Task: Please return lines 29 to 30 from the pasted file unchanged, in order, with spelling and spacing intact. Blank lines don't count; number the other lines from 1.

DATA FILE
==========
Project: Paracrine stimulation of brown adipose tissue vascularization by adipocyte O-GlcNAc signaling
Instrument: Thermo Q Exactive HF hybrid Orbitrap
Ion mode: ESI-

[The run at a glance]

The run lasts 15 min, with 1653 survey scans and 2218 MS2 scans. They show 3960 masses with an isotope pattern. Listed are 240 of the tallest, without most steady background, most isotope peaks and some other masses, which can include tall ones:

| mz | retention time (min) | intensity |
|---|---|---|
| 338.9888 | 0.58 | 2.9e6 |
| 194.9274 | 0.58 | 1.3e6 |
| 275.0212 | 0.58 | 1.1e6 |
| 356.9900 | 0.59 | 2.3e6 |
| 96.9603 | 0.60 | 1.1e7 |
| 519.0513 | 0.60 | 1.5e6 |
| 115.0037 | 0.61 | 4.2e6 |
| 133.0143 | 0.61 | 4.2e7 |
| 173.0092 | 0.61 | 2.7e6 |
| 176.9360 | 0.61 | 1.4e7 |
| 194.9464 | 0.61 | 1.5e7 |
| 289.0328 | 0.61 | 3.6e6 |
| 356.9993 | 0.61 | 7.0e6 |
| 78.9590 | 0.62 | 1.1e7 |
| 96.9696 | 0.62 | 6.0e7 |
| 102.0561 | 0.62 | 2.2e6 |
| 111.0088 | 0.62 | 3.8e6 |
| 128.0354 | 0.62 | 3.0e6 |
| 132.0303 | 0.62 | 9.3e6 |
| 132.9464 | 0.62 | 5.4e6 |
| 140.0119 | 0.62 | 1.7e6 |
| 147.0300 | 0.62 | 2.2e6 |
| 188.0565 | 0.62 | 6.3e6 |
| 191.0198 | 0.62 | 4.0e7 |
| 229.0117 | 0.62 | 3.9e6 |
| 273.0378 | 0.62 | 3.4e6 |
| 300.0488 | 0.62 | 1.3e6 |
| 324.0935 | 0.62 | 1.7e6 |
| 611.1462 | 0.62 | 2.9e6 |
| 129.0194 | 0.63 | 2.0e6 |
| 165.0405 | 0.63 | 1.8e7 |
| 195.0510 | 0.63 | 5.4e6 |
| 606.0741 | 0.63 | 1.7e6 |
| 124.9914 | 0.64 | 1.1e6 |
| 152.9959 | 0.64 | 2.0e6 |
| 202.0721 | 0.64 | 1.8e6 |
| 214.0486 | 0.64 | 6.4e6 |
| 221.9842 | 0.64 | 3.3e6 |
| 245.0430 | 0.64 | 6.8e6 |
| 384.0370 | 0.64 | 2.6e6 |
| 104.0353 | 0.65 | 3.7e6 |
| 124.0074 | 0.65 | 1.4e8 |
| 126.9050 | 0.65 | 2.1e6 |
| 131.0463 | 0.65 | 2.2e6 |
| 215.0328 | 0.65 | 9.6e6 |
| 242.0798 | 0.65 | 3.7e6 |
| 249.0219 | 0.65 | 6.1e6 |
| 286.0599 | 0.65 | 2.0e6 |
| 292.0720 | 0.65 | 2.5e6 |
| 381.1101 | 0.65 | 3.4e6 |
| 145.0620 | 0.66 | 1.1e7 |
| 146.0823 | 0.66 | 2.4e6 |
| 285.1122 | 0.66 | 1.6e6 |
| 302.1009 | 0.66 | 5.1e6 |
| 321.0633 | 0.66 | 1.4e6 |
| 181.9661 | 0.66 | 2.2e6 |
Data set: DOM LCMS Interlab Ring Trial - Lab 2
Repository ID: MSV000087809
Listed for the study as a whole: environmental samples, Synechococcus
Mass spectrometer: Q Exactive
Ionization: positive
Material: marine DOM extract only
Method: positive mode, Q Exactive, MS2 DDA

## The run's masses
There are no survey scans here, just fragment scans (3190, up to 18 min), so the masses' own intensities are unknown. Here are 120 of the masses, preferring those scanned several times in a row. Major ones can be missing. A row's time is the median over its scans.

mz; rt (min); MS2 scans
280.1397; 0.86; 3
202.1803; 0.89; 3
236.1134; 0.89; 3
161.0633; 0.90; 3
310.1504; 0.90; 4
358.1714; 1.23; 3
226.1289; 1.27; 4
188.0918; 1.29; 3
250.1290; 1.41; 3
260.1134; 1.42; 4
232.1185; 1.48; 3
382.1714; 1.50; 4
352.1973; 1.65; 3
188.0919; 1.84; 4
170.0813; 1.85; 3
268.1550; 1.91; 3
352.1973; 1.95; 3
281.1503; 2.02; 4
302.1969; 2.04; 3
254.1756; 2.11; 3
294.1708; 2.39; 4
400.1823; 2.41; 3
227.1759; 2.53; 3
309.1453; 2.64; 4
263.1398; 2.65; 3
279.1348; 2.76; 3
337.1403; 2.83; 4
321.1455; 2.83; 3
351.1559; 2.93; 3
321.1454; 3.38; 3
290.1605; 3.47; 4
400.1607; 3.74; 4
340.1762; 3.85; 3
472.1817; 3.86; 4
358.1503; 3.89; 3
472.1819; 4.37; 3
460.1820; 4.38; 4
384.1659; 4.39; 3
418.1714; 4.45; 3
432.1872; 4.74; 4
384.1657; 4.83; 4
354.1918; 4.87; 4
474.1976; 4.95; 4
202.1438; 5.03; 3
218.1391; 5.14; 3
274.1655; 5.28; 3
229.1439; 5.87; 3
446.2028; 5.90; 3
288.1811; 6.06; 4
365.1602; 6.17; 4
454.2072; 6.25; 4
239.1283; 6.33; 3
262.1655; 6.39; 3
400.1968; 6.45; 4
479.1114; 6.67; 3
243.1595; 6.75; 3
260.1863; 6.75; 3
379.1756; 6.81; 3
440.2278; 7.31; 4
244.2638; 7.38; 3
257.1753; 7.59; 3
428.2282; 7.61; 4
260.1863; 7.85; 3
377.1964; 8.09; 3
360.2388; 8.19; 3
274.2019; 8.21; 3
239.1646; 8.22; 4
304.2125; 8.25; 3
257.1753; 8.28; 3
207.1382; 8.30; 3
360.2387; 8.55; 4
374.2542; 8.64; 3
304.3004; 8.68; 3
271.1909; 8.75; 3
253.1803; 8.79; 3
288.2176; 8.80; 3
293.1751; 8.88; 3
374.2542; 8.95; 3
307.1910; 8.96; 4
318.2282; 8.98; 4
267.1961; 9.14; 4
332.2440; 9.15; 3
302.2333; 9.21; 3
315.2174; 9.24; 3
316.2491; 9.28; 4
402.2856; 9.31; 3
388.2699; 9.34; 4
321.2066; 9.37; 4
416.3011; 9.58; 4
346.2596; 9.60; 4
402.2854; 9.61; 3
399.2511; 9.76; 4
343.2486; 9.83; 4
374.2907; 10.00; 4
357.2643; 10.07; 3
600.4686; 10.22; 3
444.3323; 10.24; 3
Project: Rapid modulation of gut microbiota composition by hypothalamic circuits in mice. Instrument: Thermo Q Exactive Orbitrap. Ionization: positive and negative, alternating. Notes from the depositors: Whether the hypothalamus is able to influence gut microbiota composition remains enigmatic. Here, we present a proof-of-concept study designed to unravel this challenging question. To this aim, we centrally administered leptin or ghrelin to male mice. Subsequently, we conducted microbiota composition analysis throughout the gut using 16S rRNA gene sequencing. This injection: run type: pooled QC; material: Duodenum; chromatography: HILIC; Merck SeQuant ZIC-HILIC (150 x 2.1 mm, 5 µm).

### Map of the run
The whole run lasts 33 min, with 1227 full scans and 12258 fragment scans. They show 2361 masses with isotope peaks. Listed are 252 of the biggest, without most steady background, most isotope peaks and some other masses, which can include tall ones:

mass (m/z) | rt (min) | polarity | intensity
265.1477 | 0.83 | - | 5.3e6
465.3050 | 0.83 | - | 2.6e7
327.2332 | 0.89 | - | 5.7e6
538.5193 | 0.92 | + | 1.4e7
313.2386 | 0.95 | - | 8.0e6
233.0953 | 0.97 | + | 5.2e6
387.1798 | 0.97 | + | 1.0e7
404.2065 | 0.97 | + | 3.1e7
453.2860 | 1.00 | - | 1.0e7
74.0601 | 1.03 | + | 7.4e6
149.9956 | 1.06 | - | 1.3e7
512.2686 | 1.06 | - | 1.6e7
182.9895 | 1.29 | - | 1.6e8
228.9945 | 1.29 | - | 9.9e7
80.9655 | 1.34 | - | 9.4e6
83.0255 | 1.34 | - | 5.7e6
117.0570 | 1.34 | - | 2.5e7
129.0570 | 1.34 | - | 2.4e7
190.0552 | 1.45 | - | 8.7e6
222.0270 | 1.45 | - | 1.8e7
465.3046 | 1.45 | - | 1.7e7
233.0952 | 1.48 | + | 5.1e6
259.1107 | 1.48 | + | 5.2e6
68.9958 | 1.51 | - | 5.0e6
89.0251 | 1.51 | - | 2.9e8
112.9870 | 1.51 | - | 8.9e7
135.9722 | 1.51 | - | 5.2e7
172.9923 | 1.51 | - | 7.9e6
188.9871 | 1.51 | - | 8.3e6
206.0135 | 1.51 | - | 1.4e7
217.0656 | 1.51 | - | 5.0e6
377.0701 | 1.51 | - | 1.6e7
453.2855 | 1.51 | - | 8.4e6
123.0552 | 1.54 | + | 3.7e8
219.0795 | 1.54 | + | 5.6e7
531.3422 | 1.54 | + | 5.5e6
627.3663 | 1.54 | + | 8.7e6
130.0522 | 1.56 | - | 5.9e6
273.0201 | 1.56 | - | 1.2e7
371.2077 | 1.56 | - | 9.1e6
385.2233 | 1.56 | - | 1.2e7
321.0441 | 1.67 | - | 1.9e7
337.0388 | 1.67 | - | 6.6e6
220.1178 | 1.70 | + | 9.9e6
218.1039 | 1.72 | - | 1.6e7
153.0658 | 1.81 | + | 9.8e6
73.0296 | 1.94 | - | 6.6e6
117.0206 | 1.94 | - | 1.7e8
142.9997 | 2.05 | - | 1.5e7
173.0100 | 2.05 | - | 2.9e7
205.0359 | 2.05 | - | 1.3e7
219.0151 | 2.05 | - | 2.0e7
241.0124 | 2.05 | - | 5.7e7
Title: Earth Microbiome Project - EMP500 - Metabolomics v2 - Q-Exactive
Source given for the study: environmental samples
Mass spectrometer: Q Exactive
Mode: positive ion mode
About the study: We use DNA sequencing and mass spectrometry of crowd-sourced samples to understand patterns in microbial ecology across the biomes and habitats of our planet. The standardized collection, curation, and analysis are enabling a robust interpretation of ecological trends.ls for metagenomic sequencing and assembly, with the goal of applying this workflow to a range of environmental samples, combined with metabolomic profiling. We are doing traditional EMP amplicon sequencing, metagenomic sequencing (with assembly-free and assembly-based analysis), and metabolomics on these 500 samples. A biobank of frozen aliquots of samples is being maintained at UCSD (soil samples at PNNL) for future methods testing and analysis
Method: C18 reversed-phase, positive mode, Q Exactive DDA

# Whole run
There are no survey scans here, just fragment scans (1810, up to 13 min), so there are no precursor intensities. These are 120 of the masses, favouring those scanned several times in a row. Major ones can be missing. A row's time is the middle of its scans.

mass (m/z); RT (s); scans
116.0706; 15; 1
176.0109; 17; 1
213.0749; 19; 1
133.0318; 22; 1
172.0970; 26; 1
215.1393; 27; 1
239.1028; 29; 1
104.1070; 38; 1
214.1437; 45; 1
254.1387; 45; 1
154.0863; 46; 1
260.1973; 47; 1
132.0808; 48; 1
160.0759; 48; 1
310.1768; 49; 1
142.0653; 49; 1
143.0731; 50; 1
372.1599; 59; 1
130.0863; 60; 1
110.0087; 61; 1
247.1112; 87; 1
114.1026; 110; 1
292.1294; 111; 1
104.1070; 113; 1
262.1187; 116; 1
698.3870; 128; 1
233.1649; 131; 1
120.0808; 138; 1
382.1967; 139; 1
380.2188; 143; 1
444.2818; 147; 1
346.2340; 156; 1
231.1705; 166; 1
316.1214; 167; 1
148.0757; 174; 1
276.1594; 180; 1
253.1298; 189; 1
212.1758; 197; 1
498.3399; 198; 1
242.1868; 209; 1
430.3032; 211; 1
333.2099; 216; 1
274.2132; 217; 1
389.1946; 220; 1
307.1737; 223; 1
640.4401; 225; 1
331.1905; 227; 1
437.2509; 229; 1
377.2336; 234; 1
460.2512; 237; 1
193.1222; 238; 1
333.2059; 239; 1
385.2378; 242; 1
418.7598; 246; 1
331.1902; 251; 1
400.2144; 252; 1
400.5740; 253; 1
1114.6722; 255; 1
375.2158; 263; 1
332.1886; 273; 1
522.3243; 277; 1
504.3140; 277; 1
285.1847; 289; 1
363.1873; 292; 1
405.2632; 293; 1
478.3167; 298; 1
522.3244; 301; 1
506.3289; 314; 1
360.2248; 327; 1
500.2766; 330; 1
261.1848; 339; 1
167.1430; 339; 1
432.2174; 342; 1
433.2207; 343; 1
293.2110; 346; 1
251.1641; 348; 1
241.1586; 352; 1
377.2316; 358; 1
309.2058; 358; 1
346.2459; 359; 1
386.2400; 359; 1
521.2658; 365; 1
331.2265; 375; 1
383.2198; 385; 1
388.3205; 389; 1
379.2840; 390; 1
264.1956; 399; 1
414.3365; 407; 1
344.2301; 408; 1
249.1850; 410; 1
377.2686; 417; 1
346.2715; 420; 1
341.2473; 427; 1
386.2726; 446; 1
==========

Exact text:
| 147.0300 | 0.62 | 2.2e6 |
| 188.0565 | 0.62 | 6.3e6 |